The following HTML text is provided to enhance online
readability. Many aspects of typography translate only awkwardly to HTML.
Please use the page image
as the authoritative form to ensure accuracy.
Public Financing and Delivery of Hiv/Aids Care: Securing the Legacy of Ryan White
Omnibus Budget Reconciliation Act of 1990, manufacturers must enter into rebate agreements with the Secretary of Health and Human Service and pay quarterly rebates to state Medicaid agencies. The amount of the rebate received by the State is calculated as the greater of 15.1 percent of the AMP or AMP per unit, or the difference between the AMP and the manufacturer’s “Best Price” for brand-name drugs. The “Best Price” is the lowest price the manufacturers charge “best customers” other than Medicaid (e.g., wholesalers, retailers, non-profits, FSS, etc.). For generic drugs, state agencies are given a rebate of 11 percent of the AMP (DHHS, 2001).
Certain entities are eligible to purchase pharmaceuticals under the 340B Drug Discount Program, including ADAP programs. This program allows for these entities to purchase drugs directly from manufacturers though a centralized mechanism at a lower price or to obtain rebates under the state Medicaid rebate program. The 340B discount is roughly the AMP minus the Medicaid rebate amount. Twenty-two state ADAP programs that directly purchase pharmaceuticals through a centralized purchaser obtain drugs at the 340B discount price. Twenty-six state ADAP programs take advantage of their states’ Medicaid unit rebates on a quarterly basis (Aldridge and Doyle, 2002). ADAP programs that use this method do not purchase drugs but reimburse retail pharmacies for prescriptions filled (DHHS, 2001).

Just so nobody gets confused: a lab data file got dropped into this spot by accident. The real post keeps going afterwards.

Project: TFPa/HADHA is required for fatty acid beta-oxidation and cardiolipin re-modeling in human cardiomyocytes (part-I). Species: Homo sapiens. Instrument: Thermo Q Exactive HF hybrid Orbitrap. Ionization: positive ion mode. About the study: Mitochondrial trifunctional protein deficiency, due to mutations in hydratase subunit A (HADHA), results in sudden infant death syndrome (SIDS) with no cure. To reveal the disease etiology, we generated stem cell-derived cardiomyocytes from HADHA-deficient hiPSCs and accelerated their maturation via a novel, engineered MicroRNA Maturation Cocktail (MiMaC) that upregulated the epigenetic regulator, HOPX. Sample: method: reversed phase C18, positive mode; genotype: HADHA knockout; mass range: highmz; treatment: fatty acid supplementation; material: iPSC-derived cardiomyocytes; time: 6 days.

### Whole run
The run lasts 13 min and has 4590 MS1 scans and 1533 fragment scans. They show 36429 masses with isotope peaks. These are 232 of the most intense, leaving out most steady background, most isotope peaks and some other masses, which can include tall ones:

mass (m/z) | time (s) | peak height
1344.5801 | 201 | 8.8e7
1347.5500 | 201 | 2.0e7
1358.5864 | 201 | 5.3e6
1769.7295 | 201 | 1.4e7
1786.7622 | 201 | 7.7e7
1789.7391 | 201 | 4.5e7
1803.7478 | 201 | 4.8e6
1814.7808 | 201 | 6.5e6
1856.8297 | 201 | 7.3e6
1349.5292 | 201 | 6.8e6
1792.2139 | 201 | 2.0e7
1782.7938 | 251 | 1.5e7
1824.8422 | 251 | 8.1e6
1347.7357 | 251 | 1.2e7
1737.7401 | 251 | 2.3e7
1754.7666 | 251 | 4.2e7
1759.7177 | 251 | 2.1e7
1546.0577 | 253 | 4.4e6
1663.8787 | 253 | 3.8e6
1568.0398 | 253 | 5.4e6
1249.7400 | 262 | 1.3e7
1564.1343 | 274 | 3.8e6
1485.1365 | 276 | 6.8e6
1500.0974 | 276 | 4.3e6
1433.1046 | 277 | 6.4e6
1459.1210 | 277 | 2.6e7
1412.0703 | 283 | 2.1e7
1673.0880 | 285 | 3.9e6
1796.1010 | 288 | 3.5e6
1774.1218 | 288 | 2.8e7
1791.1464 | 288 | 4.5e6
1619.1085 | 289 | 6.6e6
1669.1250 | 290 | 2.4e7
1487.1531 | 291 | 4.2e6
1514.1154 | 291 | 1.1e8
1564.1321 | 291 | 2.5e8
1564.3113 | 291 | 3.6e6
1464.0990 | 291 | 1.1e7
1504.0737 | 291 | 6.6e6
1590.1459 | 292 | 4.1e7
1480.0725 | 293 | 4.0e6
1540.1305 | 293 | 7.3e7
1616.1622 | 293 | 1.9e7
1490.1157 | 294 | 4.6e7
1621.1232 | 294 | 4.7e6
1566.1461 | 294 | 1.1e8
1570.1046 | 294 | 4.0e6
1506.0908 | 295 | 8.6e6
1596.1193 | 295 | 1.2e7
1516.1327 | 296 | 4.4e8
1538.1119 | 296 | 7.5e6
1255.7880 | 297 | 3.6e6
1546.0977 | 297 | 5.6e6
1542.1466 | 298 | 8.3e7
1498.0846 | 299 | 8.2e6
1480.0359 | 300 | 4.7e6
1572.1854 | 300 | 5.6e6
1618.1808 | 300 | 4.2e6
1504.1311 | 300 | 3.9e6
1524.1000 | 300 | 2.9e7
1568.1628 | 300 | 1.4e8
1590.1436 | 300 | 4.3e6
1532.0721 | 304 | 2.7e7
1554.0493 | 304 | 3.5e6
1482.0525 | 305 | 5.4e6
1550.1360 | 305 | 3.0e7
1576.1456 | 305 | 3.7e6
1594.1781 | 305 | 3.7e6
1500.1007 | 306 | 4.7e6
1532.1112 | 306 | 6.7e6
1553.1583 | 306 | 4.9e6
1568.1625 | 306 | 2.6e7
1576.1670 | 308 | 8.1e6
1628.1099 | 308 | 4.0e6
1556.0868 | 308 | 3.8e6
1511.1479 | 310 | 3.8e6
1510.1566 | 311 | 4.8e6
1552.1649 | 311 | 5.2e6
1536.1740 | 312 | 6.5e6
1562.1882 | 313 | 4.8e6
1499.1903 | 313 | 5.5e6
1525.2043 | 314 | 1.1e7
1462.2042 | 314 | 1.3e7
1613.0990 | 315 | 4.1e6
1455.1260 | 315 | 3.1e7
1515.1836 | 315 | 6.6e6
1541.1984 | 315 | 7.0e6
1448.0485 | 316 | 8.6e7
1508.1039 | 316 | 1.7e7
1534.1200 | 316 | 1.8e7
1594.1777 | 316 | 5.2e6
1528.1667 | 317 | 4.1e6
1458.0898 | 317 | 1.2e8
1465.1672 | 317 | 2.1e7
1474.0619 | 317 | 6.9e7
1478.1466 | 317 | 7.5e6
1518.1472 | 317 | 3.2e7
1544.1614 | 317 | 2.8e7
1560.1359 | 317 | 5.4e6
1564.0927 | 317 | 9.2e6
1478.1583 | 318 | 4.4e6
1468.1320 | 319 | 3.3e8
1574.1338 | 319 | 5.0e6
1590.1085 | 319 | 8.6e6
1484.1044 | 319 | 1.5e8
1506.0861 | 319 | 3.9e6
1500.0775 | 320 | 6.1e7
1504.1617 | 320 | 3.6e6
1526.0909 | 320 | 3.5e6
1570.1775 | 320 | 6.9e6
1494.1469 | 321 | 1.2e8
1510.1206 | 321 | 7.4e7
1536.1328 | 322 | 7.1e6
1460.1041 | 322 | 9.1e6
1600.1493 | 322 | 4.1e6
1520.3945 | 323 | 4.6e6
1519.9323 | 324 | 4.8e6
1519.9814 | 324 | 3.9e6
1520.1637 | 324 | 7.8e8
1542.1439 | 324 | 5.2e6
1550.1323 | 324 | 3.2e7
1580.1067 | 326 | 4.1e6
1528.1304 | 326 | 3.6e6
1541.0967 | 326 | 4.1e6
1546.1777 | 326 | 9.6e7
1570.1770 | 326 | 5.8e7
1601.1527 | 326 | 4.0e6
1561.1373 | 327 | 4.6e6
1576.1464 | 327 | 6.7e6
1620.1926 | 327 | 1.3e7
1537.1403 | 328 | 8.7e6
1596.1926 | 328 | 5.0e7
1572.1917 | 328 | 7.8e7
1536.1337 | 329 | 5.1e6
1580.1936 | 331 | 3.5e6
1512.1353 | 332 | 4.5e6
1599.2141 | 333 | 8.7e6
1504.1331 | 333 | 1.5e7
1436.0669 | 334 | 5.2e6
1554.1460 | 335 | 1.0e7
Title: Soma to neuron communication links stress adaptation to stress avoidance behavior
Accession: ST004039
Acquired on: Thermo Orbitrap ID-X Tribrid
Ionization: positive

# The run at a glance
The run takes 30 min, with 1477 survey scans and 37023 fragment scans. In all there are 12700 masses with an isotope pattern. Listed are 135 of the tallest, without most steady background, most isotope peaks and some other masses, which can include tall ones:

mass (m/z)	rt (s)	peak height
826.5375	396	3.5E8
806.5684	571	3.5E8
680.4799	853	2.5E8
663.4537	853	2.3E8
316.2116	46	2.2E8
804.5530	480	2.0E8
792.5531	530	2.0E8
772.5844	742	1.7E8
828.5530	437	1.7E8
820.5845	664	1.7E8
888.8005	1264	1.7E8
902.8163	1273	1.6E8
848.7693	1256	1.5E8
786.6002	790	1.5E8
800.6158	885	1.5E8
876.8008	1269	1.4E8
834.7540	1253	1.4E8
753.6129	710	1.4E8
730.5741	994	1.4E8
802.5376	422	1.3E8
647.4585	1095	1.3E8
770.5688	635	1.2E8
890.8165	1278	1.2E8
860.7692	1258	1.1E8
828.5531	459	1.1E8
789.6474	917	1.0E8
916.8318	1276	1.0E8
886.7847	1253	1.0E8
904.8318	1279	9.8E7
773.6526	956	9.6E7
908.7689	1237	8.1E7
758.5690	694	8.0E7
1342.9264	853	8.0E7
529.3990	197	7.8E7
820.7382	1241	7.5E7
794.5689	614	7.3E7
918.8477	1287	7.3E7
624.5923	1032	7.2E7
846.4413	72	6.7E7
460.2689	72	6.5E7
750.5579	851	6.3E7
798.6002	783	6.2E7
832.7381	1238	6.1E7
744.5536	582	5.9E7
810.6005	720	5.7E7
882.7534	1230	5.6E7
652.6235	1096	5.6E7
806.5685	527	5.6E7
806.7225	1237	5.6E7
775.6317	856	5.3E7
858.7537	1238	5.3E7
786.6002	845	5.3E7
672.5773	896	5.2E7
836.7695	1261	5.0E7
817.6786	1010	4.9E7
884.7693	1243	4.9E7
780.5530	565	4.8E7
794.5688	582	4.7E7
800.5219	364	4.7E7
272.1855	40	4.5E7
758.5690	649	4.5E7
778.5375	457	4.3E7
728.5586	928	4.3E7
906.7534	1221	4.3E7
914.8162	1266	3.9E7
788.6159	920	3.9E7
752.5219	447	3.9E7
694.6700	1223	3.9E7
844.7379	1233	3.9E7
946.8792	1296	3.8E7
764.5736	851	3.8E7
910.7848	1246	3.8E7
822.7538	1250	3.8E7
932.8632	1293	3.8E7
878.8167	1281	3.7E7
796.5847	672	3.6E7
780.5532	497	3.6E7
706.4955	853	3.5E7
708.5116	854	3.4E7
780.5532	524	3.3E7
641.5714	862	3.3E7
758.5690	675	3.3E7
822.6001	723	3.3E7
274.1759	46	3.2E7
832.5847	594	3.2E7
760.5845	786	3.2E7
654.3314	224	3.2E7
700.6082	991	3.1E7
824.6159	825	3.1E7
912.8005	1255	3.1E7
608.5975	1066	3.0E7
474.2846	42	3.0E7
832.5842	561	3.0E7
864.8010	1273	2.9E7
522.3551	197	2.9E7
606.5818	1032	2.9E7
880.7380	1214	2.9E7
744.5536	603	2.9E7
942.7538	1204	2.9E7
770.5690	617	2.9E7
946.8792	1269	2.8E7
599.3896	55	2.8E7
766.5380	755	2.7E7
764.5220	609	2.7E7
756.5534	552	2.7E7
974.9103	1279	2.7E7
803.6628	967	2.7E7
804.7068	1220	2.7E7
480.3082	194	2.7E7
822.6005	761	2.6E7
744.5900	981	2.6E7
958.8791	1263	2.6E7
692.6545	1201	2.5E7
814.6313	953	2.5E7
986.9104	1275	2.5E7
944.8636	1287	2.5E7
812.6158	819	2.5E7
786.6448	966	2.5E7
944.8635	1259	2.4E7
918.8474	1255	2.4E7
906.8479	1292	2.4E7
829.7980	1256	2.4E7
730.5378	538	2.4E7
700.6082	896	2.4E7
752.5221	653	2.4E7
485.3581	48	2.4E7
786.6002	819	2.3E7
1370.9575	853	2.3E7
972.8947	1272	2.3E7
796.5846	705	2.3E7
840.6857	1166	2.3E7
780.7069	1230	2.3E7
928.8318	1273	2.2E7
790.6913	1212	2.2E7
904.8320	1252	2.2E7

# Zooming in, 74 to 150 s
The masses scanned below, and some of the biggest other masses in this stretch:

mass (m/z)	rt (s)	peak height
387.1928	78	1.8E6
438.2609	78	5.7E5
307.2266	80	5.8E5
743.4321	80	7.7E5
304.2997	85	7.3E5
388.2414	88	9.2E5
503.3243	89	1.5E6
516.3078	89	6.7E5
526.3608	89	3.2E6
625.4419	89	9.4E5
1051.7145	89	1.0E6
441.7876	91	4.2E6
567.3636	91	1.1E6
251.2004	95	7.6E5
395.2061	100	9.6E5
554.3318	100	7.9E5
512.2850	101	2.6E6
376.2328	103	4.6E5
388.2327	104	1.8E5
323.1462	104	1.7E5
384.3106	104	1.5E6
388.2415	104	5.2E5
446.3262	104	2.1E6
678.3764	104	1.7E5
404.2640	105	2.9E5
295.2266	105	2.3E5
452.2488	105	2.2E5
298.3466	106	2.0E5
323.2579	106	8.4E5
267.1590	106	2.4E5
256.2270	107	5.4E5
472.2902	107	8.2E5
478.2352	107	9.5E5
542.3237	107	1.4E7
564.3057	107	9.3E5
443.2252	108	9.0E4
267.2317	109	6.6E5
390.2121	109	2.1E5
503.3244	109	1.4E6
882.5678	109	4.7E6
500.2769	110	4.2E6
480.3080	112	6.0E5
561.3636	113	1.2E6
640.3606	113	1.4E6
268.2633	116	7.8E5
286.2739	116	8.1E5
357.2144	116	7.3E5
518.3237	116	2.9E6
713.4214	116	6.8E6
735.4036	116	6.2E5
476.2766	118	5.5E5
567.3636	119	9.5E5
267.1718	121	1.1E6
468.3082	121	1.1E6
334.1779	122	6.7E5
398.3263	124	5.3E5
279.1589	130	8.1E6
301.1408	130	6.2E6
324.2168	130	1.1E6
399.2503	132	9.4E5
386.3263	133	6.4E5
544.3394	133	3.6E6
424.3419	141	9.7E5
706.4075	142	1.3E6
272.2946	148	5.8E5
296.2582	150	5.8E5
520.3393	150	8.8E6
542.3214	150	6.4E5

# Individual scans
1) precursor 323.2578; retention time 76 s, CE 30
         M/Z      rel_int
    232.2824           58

In a report released in 2001, the Office of the Inspector General for the Department of Health and Human Services (OIG) estimated that state Medicaid programs in 1999 paid 33 percent more than the FCP for antiretroviral medications (DHHS, 2001). The OIG also estimated that Medicaid’s price for antiretroviral drugs was 10 percent higher than the FSS, and 5 to 15 percent higher than the price paid by state-administered ADAP programs (depending on how the ADAP programs were organized). In its report, the OIG recommended that Medicaid be given access to the FCP for antiretroviral drugs (DHHS, 2001). In a separate report, the OIG recommended that ADAP programs also be given access to the FCP (DHHS, 2000).
The Committee finds that the OIG analysis has merit and that it should apply with equal force to the new federal HIV program. By replacing and expanding upon both Medicaid and ADAP, the new federal HIV program would be this country’s single largest purchaser of the prescription drugs that make possible effective HAART therapy. As discussed earlier in this chapter, while the new federal program would be demonstrably cost effective, it would nonetheless impose a net new burden on the federal treasury. The incremental cost of providing antiretroviral therapy alone would be in the range of $2.65 billion over the next 10 years. At this projected level of expenditure, simple fiscal prudence requires that the new program use mechanisms currently in use by other federal purchasers to